Earth’s permafrost stores an estimated 20% more organic carbon than is currently in the atmosphere. Permafrost is found along 34% of the planet’s coasts, and this frozen ground erodes at a mean rate of 0.5 meters per year, releasing an estimated 14 billion kilograms of organic carbon.
Despite its major impact, precise contributions of coastal permafrost to carbon cycling remain unclear in certain parts of the Arctic, where rapid warming is likely to increase erosion rates. To address these uncertainties, Couture et al. investigated organic carbon release to the Beaufort Sea due to permafrost erosion along the Yukon Coastal Plain in northwestern Canada.
The researchers collected permafrost soil samples at multiple depths from 22 sites along the coastal bluffs, ensuring that the region’s varying terrain types were represented. They measured the organic carbon content of the samples and determined how much of the soil volume was taken up by large bodies of ground ice. They then used those measurements to calculate the amount of organic carbon stored in permafrost at each site and in areas with similar terrain. The amount of carbon varied according to bluff height and soil composition, with more than half of the soil organic carbon found below the top meter of soil.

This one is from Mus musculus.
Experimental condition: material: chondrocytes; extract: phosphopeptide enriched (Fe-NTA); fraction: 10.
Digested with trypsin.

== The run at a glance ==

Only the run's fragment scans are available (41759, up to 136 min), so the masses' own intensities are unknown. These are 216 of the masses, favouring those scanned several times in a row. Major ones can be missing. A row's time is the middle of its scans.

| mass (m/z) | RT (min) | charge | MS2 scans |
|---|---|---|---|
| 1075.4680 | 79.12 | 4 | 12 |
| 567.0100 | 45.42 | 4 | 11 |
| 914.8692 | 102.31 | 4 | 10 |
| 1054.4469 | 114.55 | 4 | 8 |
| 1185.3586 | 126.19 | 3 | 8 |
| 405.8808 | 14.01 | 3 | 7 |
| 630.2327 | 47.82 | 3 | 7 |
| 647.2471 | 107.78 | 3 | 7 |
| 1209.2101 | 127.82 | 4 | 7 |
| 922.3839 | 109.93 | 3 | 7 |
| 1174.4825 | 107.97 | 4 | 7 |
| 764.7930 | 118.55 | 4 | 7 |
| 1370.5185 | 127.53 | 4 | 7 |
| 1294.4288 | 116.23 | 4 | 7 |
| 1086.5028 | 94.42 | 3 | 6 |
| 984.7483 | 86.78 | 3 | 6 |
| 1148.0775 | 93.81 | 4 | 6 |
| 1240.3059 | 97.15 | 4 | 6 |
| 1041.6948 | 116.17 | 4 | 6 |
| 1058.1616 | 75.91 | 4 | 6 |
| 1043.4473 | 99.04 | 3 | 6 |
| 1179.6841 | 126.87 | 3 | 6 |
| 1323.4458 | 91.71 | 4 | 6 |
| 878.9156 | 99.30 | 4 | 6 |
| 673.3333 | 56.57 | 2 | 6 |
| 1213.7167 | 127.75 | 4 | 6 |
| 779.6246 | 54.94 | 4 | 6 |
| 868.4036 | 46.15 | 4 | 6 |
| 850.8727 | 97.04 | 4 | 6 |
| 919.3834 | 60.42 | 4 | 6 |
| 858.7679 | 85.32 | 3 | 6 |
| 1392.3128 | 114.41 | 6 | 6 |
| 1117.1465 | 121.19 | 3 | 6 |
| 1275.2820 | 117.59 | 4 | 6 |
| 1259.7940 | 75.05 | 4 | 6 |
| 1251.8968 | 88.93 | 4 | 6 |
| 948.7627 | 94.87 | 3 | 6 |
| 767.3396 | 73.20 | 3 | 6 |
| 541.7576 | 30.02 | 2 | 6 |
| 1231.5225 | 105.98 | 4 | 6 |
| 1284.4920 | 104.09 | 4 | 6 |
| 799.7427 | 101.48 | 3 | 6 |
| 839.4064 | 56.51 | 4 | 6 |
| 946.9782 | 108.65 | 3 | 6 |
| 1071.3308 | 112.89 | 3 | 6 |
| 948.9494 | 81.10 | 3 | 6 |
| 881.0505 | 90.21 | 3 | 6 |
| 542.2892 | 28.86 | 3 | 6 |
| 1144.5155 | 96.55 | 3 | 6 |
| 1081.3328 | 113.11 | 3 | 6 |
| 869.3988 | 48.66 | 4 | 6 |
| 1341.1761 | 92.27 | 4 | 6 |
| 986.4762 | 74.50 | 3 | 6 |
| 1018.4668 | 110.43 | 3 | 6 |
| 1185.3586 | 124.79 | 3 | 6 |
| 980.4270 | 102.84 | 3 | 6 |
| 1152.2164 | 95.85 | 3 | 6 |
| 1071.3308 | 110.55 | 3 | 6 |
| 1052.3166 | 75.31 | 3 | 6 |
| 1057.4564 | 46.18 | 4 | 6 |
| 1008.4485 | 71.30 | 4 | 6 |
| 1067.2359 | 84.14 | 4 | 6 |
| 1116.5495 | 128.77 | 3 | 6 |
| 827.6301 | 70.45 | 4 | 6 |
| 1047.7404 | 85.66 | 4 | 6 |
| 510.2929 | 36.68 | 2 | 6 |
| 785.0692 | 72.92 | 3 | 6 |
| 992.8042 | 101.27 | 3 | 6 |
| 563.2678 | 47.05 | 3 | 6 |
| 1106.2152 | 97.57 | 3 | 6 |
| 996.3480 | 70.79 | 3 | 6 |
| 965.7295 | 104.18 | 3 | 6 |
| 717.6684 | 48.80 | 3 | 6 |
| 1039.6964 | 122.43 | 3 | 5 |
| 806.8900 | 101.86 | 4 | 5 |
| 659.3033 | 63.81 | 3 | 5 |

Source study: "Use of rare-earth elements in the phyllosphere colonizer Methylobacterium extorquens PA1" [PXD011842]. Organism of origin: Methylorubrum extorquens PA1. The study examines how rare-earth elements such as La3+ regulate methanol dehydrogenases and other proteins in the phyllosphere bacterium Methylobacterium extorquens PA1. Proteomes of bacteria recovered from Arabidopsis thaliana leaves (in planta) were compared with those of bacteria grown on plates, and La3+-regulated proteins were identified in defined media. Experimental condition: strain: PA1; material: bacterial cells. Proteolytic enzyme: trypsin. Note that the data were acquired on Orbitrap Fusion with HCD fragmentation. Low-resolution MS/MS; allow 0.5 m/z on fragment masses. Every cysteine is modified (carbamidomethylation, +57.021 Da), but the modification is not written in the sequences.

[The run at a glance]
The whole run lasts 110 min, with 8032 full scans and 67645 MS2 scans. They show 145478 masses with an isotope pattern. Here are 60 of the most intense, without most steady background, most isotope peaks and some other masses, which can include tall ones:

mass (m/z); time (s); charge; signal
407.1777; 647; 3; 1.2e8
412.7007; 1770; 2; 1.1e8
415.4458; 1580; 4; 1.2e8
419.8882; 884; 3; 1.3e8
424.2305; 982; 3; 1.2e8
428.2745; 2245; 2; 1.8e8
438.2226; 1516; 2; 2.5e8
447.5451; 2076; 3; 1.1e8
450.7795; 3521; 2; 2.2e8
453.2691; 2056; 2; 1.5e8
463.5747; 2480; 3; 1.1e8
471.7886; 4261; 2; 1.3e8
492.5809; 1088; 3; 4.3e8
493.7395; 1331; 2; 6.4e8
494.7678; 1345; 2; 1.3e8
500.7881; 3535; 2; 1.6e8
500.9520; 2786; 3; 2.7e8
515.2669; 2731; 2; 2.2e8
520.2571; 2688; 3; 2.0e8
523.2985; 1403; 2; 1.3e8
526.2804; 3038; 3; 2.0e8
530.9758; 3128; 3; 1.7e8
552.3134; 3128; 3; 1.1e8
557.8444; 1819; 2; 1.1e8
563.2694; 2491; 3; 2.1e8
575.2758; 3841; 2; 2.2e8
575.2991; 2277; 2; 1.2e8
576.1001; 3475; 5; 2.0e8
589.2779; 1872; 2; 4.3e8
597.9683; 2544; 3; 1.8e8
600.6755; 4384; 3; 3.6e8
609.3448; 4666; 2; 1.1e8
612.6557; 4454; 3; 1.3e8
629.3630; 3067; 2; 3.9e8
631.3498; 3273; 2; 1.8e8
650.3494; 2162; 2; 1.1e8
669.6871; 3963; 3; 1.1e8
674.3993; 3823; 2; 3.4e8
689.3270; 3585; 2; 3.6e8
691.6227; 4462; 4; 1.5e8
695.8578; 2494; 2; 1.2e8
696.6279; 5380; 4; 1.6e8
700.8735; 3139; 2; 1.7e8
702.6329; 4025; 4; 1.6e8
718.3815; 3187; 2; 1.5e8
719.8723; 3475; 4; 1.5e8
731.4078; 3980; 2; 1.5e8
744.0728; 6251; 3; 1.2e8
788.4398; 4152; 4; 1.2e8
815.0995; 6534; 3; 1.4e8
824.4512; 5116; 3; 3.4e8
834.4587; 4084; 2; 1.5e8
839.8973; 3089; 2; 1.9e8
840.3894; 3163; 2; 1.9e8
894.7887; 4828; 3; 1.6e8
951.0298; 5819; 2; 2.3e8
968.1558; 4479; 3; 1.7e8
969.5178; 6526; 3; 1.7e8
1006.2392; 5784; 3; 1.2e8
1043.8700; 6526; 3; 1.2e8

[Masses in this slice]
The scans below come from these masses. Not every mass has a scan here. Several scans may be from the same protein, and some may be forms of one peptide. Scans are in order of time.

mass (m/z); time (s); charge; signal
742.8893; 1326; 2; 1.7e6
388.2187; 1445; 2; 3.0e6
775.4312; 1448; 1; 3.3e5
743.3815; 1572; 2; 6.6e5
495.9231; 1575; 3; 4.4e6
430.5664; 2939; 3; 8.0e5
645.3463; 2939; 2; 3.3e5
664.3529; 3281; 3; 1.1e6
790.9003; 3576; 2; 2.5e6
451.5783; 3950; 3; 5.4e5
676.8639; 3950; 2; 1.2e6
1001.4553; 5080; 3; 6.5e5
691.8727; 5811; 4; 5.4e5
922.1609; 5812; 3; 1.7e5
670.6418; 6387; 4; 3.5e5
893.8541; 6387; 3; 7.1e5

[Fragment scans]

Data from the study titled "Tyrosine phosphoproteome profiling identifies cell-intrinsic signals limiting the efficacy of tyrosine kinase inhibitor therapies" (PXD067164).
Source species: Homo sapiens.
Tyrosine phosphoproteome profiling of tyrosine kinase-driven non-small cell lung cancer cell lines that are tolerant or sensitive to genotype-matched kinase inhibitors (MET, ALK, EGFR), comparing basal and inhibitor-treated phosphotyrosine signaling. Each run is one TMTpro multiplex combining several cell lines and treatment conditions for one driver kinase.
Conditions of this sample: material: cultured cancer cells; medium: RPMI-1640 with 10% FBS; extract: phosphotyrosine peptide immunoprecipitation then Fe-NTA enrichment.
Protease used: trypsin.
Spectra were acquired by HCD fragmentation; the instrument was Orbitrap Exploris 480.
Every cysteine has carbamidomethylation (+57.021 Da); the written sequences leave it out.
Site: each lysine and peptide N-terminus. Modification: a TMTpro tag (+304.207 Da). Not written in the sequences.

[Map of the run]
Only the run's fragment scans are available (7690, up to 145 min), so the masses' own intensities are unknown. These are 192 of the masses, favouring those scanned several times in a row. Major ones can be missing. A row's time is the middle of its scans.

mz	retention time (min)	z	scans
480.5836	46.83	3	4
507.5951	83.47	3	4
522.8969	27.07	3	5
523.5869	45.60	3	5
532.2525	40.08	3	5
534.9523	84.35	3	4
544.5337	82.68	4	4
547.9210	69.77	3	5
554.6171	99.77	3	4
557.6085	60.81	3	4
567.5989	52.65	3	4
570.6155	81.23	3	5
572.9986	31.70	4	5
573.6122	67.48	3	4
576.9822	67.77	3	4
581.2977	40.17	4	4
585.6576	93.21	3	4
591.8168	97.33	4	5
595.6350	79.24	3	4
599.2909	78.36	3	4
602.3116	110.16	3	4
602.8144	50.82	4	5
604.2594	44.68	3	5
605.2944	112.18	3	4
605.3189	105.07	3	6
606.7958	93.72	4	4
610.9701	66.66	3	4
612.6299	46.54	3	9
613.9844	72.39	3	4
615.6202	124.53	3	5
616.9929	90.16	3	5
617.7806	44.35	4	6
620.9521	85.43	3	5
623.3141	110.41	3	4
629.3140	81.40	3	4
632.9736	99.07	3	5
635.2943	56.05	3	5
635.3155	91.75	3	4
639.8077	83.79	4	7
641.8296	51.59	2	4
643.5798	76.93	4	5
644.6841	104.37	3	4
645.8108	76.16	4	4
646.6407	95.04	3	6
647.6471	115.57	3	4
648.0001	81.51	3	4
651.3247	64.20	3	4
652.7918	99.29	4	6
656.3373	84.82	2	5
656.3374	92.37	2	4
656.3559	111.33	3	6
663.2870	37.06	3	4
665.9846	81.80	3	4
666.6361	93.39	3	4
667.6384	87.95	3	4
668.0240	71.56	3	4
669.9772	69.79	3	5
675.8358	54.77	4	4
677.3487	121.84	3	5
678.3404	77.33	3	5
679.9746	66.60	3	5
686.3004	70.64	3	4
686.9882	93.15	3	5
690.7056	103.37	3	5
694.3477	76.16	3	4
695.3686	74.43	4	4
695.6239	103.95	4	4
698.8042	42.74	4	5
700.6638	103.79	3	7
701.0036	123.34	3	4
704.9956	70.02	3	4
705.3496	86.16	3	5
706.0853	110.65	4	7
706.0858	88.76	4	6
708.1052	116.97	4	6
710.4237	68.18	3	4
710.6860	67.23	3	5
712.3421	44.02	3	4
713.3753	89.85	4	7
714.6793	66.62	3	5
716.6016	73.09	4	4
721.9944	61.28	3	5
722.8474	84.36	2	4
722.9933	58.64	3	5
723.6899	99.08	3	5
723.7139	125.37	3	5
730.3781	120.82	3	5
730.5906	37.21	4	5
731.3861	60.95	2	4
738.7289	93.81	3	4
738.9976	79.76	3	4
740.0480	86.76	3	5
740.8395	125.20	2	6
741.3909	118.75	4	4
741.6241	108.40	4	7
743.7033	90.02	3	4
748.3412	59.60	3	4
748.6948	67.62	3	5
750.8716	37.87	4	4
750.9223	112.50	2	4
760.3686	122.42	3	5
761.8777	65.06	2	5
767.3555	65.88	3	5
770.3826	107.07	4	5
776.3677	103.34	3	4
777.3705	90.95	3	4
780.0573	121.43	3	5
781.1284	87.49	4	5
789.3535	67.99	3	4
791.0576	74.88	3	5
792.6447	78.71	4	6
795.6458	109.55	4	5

To determine how much carbon is released by erosion, the researchers combined their soil organic carbon calculations with long-term erosion rates (the region loses a mean of 0.7 meters of coastline per year). They found that erosion of permafrost releases a total of 36 million kilograms of organic carbon from the Yukon Coastal Plain into the Beaufort Sea annually.
Analysis of carbon isotopes in seabed samples from 14 offshore sites indicated that about 13% of the carbon released by permafrost erosion ends up sequestered in nearshore sediments. The rest is either consumed by organisms in the nearshore environment or transported to the deep ocean.
This research highlights the importance of accounting for large amounts of ground ice that can make up a significant portion of total permafrost volume in some areas. Not accounting for these volumes can result in overestimating soil organic carbon by over 40% at some sites.
These findings contribute to growing knowledge of Arctic coastal dynamics, especially for the Yukon region. They could aid understanding of how carbon cycling in the region may evolve as climate change progresses and help refine predictions of future climate change. (Journal of Geophysical Research: Biogeosciences, https://doi.org/10.1002/2017JG004166, 2018)
—Sarah Stanley, Freelance Writer